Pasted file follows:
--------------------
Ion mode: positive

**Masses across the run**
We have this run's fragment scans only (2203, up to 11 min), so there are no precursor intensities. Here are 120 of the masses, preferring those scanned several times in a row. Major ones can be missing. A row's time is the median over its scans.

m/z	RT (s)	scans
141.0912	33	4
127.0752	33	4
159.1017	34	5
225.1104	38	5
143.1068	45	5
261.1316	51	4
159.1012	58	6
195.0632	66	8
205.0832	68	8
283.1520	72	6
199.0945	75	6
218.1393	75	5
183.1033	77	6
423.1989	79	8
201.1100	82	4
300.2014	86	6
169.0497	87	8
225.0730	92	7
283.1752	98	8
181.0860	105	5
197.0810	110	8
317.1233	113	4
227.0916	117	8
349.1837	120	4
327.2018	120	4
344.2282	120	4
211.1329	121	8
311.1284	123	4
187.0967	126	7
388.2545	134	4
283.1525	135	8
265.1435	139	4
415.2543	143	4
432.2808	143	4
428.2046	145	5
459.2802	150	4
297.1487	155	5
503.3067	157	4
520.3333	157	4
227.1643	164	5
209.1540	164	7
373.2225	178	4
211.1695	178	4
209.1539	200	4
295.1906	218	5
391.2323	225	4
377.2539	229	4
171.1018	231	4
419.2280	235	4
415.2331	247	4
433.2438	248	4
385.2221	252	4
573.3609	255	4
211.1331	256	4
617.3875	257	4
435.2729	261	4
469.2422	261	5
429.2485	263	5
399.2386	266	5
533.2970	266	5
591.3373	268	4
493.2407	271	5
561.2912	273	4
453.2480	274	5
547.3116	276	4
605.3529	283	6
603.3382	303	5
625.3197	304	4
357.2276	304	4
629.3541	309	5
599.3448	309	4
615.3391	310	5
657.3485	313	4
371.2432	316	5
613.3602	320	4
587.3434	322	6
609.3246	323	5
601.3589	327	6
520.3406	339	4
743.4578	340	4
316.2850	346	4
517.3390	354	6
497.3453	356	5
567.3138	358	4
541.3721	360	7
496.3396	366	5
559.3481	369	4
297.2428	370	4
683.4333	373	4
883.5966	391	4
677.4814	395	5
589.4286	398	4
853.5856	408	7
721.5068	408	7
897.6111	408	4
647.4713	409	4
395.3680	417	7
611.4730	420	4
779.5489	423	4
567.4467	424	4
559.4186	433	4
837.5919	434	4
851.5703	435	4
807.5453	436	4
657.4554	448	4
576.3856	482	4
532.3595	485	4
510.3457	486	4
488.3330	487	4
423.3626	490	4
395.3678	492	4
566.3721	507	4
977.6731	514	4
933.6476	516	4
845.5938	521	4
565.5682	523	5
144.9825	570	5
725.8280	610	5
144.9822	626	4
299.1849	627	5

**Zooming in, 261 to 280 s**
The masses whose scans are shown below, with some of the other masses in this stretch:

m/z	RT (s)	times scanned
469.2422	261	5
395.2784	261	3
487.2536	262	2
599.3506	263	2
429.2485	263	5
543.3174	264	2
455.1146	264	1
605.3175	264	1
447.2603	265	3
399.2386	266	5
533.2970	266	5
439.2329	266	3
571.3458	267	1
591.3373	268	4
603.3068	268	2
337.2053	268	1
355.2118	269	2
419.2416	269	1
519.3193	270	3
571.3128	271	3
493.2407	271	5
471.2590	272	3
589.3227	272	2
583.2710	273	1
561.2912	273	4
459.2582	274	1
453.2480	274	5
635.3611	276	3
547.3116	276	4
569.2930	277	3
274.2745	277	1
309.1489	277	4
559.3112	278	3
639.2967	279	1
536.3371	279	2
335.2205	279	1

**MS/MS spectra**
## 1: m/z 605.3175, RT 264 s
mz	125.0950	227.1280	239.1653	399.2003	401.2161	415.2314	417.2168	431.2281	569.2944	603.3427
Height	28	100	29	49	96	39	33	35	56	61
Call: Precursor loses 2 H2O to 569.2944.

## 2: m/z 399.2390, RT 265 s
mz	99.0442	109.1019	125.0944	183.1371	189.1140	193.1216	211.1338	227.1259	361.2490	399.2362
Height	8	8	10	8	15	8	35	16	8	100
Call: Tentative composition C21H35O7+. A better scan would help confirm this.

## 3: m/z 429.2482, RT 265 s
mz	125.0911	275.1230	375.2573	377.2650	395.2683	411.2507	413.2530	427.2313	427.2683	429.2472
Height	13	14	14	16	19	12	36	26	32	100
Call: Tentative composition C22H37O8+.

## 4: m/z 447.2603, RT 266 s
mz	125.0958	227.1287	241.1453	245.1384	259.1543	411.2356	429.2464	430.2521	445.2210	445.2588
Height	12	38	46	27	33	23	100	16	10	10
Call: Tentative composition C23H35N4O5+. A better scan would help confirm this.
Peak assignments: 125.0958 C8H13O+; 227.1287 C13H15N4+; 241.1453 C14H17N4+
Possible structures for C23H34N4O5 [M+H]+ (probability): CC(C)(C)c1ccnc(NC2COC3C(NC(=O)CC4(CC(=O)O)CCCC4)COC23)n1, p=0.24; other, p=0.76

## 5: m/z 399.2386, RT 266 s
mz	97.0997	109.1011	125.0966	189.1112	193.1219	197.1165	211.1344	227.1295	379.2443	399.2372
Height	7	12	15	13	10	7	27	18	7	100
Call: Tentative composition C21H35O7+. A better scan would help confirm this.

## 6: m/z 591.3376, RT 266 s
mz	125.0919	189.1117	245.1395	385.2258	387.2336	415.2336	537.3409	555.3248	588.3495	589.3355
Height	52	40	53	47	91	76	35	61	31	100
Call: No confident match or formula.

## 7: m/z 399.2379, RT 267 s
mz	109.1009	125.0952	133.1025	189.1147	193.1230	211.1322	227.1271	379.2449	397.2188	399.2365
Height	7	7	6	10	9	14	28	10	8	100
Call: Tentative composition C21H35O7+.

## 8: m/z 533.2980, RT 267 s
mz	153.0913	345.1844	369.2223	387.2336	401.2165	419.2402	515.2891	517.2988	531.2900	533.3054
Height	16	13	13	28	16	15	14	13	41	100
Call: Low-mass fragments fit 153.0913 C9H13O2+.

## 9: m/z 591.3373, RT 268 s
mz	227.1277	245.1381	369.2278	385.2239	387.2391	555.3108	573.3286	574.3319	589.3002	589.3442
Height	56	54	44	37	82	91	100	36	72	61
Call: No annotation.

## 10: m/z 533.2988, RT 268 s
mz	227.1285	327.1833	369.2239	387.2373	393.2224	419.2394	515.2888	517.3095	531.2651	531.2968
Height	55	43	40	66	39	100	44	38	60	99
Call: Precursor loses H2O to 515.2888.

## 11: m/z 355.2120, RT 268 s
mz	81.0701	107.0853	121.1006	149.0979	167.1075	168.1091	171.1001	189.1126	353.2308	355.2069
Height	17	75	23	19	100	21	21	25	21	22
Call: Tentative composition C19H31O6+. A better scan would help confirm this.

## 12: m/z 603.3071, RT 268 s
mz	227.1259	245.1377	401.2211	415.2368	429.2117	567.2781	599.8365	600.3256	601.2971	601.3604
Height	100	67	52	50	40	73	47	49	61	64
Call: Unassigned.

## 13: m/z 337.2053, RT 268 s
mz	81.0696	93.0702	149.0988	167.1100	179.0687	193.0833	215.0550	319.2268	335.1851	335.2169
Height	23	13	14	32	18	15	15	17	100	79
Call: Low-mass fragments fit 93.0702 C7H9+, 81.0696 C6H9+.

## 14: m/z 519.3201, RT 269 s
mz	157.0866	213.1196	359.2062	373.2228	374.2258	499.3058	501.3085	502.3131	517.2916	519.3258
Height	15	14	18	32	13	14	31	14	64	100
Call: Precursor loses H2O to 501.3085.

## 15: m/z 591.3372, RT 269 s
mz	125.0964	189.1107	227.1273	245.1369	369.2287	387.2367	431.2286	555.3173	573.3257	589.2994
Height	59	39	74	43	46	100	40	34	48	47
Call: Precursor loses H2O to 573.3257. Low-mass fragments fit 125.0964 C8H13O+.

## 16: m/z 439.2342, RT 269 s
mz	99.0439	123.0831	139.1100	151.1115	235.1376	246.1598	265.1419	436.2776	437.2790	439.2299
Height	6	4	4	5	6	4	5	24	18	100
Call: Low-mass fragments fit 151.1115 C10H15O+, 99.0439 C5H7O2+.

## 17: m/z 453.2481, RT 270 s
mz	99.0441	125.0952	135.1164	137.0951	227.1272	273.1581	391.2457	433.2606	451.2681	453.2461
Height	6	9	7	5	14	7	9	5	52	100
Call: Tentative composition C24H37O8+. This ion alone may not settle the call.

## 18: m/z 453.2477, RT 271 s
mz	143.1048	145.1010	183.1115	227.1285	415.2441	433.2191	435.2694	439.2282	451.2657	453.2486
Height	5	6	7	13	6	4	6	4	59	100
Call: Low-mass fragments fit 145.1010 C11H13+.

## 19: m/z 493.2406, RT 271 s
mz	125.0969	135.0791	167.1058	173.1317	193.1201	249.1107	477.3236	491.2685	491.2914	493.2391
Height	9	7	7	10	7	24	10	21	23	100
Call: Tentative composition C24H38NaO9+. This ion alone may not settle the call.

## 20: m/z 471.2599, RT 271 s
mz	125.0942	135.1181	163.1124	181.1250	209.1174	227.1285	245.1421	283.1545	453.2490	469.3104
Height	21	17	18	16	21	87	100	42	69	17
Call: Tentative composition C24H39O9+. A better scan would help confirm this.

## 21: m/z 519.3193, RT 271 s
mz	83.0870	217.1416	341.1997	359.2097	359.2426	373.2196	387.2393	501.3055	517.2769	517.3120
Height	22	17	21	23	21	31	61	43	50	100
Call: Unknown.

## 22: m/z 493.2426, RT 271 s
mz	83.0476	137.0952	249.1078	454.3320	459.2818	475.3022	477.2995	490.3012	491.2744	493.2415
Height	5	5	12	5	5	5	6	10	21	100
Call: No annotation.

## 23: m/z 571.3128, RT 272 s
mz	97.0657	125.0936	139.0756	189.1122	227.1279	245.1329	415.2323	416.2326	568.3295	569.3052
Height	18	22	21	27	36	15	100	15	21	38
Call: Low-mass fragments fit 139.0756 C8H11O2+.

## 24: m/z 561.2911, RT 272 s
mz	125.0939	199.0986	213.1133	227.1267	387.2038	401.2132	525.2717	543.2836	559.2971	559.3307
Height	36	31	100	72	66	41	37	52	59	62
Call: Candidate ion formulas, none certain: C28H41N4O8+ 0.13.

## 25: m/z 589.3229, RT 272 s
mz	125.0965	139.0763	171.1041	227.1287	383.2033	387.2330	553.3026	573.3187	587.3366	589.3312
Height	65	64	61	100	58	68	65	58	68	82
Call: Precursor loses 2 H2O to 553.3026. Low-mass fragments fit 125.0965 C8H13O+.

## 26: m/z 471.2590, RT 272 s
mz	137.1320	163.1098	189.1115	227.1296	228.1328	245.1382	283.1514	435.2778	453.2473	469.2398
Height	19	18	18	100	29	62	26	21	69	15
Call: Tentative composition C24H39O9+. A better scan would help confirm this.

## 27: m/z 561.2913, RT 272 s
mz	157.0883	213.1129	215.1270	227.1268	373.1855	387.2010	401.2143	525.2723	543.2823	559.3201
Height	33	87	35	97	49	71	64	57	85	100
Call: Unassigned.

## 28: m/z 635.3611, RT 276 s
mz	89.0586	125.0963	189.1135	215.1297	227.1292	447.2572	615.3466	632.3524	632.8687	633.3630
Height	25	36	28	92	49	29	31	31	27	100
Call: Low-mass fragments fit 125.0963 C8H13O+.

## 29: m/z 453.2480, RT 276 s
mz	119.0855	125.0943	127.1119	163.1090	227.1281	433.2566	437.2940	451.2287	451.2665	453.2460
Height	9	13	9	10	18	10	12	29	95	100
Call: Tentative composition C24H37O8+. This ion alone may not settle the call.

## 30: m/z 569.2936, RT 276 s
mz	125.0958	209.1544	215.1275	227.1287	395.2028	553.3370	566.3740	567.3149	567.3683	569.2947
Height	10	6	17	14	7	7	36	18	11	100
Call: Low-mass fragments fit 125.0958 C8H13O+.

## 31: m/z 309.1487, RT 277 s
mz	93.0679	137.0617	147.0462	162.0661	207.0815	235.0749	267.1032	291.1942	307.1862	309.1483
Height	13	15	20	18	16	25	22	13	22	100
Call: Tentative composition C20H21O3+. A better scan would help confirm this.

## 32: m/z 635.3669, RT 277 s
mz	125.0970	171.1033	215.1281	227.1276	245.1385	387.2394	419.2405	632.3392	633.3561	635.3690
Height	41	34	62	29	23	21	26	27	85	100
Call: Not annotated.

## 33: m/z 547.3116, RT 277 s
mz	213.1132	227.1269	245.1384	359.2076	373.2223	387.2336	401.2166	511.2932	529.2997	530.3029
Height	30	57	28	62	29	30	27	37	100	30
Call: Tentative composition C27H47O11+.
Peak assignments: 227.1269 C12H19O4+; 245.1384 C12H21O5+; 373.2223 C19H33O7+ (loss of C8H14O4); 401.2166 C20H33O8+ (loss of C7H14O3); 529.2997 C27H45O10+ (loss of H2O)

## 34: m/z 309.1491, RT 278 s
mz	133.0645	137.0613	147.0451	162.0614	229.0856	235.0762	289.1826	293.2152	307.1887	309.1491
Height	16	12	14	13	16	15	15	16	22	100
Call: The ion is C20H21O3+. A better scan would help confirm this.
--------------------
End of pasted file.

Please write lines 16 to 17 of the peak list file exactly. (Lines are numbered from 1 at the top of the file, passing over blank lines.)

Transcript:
218.1393	75	5
183.1033	77	6